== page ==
INDIAN RIVER COUNTY — A new nonprofit organization that will assist low-income residents in need of public guardians has been set up in Indian River County.
The Public Guardianship Program of Indian River County will provide a legal protector for low-income, incapacitated people who do not have family members or friends willing to serve as guardian. A public guardian is appointed by the court to oversee a person’s affairs if he or she is deemed to be incapable of making decisions on their own and the person has no assets.
Although in its infancy, the program already is helping four individuals in the county with decisions, including medical care, financial matters and placements in long-term care facilities, according to board members and attorneys Michael Swan and Thomas Tierney from Rossway Swan in Vero Beach, who are overseeing the cases pro bono.
“There are hundreds of legal guardianships in this county, and the vast majority goes to family and friends,” said Swan. “But these are the cases where there’s no family and friends, and there is no money to pay a private guardian.”
Swan said Indian River County currently does not have any service that helps poor, incapacitated residents obtain a legal guardian. Although the Florida Department of Elder Affairs provides a statewide public guardianship office, only 27 counties in the state are served through 13 regional programs, and none are on the Treasure Coast.
Hospitals such as Indian River Medical Center must abide by strict discharge laws that prohibit them from releasing an incapacitated person if a guardian has not been appointed. As a result, the hospital is required to hold the patient — in some instances three or four months — regardless of whether further medical treatment is needed.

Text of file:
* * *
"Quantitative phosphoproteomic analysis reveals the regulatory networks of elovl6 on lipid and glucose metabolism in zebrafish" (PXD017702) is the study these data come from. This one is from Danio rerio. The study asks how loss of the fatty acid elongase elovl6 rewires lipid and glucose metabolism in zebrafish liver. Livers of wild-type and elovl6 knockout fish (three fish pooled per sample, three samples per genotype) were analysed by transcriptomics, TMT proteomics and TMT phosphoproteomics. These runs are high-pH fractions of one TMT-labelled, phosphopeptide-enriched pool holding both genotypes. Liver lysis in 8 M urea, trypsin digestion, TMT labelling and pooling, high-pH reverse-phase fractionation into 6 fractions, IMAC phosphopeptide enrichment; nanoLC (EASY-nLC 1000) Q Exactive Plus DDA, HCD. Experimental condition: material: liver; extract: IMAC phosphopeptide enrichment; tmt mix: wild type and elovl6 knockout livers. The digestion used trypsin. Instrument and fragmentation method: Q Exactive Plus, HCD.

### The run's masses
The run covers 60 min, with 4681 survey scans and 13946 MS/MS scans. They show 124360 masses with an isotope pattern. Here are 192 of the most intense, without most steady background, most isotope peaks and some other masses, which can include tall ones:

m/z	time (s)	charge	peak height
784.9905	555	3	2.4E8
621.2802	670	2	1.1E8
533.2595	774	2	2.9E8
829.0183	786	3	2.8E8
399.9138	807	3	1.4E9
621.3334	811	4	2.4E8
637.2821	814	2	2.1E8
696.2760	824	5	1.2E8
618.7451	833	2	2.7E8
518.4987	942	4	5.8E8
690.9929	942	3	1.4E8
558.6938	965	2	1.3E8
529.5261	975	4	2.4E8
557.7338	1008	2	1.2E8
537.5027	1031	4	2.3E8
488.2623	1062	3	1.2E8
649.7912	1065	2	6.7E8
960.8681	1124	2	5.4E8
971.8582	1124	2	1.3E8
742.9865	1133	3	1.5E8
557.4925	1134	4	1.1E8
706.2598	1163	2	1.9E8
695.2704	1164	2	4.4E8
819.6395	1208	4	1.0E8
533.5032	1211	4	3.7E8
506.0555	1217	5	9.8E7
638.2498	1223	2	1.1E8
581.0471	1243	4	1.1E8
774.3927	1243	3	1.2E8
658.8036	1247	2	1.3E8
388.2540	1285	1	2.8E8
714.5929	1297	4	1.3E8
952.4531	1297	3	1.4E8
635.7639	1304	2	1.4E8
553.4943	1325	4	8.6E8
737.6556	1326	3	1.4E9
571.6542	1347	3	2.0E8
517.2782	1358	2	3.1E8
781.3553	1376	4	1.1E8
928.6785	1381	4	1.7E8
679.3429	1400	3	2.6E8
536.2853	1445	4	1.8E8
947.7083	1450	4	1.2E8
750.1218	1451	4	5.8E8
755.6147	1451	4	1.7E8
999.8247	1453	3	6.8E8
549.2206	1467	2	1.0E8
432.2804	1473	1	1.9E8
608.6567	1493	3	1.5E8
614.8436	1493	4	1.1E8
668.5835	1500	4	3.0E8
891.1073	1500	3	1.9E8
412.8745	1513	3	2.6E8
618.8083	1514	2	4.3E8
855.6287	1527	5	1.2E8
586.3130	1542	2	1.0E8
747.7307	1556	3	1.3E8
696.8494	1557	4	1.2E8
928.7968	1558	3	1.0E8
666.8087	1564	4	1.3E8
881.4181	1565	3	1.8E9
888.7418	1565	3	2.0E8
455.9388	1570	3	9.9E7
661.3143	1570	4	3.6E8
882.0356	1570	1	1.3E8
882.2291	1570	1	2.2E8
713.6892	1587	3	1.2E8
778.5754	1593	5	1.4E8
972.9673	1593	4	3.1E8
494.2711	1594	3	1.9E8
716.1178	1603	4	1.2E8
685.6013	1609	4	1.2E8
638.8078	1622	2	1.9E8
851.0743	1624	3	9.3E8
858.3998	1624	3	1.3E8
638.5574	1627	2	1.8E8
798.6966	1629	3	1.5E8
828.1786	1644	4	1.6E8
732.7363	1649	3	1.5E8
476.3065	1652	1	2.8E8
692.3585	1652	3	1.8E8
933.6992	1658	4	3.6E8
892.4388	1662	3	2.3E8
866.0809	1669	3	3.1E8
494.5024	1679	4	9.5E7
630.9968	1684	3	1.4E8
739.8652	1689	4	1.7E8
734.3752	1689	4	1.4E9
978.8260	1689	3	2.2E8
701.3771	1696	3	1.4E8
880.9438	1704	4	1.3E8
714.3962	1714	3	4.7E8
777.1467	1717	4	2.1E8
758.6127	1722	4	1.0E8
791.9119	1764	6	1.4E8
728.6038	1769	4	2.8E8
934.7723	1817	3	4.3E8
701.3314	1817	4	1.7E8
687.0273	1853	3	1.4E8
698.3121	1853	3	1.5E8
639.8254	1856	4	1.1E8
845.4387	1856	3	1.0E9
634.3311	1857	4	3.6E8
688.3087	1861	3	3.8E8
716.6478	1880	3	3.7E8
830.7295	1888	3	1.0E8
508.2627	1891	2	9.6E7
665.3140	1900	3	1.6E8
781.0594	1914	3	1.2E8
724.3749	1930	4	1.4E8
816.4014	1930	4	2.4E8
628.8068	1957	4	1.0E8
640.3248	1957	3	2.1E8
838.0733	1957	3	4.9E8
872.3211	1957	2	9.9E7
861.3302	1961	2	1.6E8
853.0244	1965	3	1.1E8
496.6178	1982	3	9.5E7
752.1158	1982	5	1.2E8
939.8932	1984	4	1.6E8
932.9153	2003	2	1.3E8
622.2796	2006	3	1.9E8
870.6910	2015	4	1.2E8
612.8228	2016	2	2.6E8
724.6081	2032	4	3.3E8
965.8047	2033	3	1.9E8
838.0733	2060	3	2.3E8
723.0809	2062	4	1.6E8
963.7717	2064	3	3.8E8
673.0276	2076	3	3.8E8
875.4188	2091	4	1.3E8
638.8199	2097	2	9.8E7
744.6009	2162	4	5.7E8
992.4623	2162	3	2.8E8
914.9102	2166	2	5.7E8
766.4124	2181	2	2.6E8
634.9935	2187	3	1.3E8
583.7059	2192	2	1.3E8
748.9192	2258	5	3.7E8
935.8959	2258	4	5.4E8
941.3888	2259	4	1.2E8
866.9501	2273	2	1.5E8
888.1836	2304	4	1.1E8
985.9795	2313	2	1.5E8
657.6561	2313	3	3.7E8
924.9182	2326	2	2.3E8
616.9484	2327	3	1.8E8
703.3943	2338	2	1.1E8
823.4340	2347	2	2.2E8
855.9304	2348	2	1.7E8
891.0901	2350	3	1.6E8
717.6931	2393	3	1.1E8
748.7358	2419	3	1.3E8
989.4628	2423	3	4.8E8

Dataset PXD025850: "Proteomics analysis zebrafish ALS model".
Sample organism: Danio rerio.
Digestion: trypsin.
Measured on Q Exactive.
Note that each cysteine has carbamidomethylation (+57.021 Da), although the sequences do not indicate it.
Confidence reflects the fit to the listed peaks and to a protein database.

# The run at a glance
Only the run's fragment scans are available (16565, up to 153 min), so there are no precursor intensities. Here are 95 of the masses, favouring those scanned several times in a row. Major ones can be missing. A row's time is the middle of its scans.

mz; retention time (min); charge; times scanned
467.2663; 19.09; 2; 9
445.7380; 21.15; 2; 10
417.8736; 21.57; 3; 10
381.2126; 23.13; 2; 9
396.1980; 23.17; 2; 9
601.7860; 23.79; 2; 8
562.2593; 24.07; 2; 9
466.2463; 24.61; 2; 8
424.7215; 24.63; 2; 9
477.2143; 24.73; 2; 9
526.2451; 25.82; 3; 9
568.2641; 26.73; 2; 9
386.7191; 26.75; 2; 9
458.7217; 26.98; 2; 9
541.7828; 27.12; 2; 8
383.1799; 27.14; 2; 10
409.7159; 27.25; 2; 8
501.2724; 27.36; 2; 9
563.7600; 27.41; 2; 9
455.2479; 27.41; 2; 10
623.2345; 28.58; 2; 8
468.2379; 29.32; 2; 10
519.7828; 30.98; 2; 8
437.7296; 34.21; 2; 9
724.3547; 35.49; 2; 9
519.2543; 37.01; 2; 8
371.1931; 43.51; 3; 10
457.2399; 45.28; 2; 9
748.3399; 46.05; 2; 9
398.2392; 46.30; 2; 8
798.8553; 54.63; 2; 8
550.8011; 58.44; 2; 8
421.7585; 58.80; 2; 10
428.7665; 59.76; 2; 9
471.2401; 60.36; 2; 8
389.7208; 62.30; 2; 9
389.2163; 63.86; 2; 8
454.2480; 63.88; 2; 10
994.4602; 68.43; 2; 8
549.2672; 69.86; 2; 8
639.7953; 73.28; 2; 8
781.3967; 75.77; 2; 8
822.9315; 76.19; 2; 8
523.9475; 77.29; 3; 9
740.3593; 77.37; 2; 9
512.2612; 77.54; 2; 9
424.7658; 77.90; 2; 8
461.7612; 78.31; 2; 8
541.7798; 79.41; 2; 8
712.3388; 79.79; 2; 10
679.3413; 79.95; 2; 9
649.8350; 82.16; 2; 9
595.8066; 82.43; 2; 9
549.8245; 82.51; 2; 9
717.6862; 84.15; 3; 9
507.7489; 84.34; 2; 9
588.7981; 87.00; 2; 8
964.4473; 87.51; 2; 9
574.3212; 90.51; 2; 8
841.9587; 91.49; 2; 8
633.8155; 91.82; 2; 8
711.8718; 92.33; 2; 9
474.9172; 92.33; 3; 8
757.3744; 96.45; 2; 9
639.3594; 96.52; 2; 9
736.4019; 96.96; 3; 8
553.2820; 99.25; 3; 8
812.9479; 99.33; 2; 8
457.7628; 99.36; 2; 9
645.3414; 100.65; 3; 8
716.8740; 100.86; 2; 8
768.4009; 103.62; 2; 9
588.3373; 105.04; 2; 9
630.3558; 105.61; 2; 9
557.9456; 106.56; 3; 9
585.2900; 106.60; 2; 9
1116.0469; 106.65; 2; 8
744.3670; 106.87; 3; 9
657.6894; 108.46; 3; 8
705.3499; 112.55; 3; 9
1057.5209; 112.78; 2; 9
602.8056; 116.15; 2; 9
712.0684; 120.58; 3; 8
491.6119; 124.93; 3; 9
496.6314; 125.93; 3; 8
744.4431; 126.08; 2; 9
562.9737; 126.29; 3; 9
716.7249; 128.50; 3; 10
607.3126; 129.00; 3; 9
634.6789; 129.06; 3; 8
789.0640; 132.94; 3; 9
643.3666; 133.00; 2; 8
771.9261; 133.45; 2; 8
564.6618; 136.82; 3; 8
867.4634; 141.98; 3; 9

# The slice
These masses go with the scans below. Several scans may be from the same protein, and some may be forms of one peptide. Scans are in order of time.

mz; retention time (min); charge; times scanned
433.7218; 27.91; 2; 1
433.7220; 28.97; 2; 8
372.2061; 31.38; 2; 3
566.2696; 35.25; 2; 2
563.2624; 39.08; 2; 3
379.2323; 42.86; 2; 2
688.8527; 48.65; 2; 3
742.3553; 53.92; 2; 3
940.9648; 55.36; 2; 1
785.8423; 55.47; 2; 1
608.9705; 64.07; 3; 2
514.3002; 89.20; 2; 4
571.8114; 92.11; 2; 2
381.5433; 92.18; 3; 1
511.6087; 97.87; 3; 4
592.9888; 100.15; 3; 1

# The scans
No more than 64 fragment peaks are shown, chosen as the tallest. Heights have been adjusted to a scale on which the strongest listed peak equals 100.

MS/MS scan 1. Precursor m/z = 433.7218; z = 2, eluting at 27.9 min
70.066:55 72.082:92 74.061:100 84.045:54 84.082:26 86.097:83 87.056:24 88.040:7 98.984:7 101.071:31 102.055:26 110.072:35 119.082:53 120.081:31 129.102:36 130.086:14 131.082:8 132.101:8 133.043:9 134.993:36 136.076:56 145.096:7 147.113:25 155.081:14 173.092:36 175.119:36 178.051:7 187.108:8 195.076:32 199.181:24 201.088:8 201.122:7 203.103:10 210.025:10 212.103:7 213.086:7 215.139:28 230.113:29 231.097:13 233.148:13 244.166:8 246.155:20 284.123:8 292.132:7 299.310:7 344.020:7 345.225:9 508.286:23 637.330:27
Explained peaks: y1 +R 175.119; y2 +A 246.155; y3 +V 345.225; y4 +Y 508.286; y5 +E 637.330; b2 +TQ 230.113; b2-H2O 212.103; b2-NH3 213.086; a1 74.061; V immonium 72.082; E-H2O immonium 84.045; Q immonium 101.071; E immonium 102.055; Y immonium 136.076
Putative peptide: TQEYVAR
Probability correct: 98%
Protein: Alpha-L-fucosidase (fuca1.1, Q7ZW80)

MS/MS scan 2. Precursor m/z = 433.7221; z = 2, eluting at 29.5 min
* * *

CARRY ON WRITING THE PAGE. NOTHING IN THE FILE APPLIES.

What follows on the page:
These extended stays result in large hospital bills that are not covered by the patient’s insurance, including Medicaid and Medicare, and the hospital is left with the bill, Swan said.
“The patients are not getting the right care,” Swan said. “They’re just sitting there and they need someone to step in.”
During a needs assessment for the public guardian program, about 40 indigent people in Indian River County had an immediate need for a public guardian and up to 90 people a year could benefit from the program, Swan said. About $30,000 in initial funding from IRMC and the Indian River County Hospital District already has been received, and the program hopes to apply for additional foundation grants once its nonprofit status is granted in the next several months.